10 reasons why Windows 8 is great for traditional PC users

Windows 8
Windows 8: There's much more to Microsoft's new OS than the touch-feely Modern UI

The big noise around the Windows 8 launch involves touch-enabled devices like Microsoft's own super-slick Surface.

But Windows 8 is great news for regular desktop and laptop users. Here's 10 reasons why.

1. It's dirt cheap

Well, by Microsoft's standards, at least. If you've got almost any kind of legit Windows installation, from XP onwards, it's yours for £24.99. If you've got Windows 7, it could be as little as £14.99. What a bargain.

2. It's less confusing for PC users.

OK, the whole Windows 8 versus Windows RT thing is currently causing a bit of a headache if you're in the market for a portable touch device.

But for PC users, it's very straight forward. There's none of the Windows 7 Home Basic, Home Premium, Business or Ultimate nonsense. It's just Windows 8 or Windows 8 Pro. Simple.

3. Quicker boot times

Not much more to be said here. It boots quicker from cold and in most cases resumes are almost instantaneous.

It's all a result of the fact that Windows 8 is optimised for ultramobile devices. That also explains why Windows is simply...

4. Faster all round

On any given box, Windows 8 runs better than Windows 7. That's quite something when you consider that Windows 7 also runs faster than Windows Vista.

Designed to run on tablets and ultrabooks, Windows 8 is lean and mean, and that means it'll fly on a traditional desktop or laptop machine.

5. Better battery life

Once again, those ultramobile optimisations will pay dividends for conventional laptops. Slap Windows 8 on your existing portable PC and there's a very good chance you'll see better battery life.

Ok, you do lose some of the more resource-hungry features from Windows 7, including the Aero Glass interface, but you gain a whole lot more, which brings us to...

6. It looks better, too

When it comes to the traditional desktop part of the Windows 8 interface, Microsoft has realised that less is more.

Gone are the complex transparencies and drop shadows. In comes a cleaner, simpler interface that's kinder on the eye and will likely age very gracefully. Of course, there's also the new Modern UI which effectively means you get...

7. Two operating systems for the price of one

OK, more like a second user interface rather than full additional operating system. And much of the time, the Modern UI is just plain infuriating on a non-touch device.

But it is a completely different experience and when it works – and that does happen occasionally with keyboard and mouse – it's thoroughly refreshing. Of course, Modern UI also comes with a set of funky, built-in apps...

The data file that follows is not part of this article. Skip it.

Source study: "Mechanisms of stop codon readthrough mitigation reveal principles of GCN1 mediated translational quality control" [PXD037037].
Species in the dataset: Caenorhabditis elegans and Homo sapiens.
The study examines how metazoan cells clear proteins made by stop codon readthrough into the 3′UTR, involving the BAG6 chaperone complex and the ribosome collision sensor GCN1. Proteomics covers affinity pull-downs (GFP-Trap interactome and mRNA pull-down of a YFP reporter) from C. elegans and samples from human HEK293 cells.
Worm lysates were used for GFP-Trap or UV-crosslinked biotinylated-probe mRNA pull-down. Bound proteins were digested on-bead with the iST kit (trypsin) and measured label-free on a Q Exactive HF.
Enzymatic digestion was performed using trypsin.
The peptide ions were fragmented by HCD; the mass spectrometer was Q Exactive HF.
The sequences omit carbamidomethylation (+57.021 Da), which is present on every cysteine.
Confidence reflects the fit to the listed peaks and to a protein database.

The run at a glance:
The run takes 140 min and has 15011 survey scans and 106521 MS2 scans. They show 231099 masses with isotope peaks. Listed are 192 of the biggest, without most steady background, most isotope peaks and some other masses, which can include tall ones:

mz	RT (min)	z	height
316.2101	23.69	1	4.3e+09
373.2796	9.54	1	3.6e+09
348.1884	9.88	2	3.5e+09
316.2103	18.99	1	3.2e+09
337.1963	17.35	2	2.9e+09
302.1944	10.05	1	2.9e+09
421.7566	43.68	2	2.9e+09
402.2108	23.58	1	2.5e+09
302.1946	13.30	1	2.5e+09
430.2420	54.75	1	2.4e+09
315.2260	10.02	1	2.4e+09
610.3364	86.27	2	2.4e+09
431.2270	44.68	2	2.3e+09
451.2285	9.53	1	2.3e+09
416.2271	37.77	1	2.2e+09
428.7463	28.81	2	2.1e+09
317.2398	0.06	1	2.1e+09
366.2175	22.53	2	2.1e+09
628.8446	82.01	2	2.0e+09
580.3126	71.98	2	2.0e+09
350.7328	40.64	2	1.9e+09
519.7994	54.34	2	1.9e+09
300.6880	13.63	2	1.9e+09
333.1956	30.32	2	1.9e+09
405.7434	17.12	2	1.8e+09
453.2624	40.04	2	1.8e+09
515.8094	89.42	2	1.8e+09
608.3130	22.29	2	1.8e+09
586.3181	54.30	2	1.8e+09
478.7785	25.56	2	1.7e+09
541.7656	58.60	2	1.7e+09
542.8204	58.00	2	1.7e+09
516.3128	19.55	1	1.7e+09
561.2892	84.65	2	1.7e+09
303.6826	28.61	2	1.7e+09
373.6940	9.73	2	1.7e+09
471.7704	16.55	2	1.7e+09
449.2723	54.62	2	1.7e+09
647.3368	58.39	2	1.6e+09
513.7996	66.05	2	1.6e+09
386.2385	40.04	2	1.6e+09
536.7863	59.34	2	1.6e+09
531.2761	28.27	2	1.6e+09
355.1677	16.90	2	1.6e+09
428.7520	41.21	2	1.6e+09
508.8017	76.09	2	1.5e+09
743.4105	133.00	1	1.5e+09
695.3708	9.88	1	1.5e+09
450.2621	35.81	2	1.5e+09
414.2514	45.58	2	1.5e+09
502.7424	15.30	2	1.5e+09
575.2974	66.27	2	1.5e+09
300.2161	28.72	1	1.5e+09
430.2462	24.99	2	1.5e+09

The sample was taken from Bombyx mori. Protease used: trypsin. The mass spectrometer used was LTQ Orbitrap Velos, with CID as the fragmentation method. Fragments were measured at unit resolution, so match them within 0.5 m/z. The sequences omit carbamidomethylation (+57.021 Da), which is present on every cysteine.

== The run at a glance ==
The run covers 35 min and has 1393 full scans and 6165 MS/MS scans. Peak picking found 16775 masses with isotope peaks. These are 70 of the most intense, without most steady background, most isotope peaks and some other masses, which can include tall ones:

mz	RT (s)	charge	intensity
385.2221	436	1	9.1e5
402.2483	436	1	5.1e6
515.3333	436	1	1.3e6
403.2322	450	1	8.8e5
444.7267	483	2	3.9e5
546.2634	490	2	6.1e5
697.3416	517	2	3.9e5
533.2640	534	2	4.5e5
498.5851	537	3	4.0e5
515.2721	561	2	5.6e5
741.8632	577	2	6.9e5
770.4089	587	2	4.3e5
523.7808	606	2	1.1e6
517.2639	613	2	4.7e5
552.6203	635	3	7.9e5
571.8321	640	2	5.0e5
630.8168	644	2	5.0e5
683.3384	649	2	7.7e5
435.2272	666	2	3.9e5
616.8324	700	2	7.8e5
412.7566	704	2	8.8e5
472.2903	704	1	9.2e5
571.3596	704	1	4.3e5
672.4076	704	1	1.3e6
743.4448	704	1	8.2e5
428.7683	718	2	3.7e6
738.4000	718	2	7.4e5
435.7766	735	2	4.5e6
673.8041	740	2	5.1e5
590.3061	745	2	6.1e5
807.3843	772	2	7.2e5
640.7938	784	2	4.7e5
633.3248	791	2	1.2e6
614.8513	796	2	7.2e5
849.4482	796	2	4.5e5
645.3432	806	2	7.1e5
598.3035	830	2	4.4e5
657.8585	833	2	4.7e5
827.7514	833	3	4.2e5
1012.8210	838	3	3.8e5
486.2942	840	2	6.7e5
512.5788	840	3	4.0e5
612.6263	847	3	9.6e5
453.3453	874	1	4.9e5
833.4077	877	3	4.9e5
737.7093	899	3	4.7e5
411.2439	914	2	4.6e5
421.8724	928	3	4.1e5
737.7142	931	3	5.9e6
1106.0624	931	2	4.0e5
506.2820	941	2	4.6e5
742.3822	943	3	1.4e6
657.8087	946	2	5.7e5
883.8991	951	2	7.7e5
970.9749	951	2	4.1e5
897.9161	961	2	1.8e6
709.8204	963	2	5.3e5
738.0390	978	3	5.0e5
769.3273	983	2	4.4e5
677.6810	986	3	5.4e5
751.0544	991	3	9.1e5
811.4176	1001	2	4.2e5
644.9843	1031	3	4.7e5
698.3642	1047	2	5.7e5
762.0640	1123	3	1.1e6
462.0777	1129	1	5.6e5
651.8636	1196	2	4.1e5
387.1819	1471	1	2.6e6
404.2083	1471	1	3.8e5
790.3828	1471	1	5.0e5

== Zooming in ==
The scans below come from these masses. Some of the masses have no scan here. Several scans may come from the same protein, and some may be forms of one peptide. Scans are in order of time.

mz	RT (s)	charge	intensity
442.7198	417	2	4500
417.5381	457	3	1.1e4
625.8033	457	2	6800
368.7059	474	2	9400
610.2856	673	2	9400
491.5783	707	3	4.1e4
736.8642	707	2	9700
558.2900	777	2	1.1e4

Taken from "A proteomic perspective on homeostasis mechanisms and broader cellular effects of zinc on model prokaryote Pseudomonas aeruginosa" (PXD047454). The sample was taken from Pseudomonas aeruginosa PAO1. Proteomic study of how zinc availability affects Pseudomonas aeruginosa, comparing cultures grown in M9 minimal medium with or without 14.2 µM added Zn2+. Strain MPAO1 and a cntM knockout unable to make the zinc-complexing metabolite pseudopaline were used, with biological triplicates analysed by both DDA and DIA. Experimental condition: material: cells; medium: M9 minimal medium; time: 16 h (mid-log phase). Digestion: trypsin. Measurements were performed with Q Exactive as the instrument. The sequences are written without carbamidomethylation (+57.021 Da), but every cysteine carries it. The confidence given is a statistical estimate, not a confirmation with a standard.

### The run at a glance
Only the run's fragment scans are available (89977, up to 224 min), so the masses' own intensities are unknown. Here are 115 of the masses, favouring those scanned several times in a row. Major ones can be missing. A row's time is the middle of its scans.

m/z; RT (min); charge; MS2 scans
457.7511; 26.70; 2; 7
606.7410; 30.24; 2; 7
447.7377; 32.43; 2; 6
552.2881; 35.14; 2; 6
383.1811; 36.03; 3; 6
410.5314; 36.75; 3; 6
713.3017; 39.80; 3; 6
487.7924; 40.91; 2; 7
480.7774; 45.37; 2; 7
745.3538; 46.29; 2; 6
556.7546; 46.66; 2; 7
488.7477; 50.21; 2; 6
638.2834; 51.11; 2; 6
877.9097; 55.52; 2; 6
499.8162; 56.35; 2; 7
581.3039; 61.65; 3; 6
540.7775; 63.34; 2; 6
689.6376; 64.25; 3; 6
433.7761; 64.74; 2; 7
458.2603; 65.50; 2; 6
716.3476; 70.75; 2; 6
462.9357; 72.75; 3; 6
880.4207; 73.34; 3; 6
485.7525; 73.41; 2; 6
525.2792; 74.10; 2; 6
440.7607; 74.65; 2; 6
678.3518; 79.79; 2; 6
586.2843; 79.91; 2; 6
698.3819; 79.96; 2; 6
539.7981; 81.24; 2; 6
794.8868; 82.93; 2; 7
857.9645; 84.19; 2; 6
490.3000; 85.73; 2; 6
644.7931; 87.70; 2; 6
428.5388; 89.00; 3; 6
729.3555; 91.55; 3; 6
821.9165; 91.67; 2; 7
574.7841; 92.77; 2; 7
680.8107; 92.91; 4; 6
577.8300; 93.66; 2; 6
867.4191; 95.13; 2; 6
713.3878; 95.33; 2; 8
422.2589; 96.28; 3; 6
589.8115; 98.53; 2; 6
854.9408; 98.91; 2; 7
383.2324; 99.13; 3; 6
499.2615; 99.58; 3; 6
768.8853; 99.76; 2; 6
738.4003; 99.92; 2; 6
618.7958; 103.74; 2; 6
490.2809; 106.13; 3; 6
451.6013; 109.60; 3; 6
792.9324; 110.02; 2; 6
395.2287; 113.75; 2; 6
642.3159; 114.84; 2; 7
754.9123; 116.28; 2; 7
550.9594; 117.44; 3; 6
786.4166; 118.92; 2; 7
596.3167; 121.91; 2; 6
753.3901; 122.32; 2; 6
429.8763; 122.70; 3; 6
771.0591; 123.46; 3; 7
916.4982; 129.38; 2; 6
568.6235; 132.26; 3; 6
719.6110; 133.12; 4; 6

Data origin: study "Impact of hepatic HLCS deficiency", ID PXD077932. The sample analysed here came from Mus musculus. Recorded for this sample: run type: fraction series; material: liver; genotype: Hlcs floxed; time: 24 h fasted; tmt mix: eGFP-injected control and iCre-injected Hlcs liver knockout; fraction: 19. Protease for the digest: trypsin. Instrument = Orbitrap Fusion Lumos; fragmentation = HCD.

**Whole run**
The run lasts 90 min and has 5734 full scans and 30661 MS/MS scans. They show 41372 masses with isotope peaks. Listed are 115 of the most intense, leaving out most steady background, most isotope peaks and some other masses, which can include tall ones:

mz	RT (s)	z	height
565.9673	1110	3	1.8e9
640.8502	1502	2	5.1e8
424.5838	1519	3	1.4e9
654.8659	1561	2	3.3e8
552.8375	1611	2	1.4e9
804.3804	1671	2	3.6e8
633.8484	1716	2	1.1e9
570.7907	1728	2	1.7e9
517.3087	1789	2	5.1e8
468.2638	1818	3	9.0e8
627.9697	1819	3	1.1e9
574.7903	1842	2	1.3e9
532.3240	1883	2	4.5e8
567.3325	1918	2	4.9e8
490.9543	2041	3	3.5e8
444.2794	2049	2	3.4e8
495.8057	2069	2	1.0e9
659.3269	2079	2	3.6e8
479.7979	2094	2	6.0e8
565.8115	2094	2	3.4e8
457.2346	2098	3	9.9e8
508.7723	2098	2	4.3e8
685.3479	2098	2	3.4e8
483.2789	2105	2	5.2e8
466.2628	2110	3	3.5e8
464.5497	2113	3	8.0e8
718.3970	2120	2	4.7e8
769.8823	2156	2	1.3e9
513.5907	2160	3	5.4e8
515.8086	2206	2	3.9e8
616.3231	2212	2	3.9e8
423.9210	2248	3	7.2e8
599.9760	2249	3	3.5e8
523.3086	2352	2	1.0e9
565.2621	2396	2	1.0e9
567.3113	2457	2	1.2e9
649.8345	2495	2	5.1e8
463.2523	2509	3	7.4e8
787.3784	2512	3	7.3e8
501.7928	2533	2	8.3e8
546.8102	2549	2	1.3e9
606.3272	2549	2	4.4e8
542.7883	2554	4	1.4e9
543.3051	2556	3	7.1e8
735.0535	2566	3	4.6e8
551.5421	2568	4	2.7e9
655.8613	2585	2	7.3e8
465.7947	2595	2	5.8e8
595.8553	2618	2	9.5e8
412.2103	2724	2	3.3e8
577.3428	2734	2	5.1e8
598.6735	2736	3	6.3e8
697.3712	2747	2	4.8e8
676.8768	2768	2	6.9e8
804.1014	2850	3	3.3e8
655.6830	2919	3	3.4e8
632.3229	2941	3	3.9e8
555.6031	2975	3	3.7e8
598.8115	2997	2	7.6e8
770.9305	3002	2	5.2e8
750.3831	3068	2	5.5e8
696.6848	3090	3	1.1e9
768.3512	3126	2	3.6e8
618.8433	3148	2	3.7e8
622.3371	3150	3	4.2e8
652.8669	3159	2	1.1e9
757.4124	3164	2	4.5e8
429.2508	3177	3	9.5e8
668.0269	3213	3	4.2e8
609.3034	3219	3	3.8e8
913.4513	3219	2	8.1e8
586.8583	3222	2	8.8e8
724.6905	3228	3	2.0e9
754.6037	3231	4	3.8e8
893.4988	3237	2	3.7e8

8. Those touch-enabled Modern UI apps

Your mileage will vary, but there's a good chance you'll like using at least some of the pre-baked Modern UI apps with your keyboard and mouse / trackpad. The Mail, Calendar and People apps, for instance, look great and are slick and simple to use.

9. Internet Explorer is pretty good

Speaking of slick and simple, you could say the same of Internet Explorer 10 in Windows 8.

There's native native flash support and new features like Flip Ahead, which helps navigate long web pages, and automatic updates.

OK, you're probably going install the browser du jour, be that Chrome or Firefox, on your home PC. But if you have to use IE, perhaps on a corporate box, it's far from the bane it used to be.

10. Improved security and data recovery

Security. It's perhaps Windows' biggest problem. Heavy lies the crown of operating system ubiquity.

Anywho, Windows 8 at least has a stab at addressing that with standard anti-virus in the form of Windows Defender. Better late than never! The Push Button Reset also allows you to return your PC to factory fresh condition in minutes without losing settings and data.

Storage Spaces, meanwhile, is essentially a more user friendly data mirroring option to replace clunky old RAID arrays. And File History back ups give you access to old versions of files. Not a bad list of extras, we're sure you'll agree.


Technology and cars. Increasingly the twain shall meet. Which is handy, because Jeremy (Twitter) is addicted to both. Long-time tech journalist, former editor of iCar magazine and incumbent car guru for T3 magazine, Jeremy reckons in-car technology is about to go thermonuclear. No, not exploding cars. That would be silly. And dangerous. But rather an explosive period of unprecedented innovation. Enjoy the ride.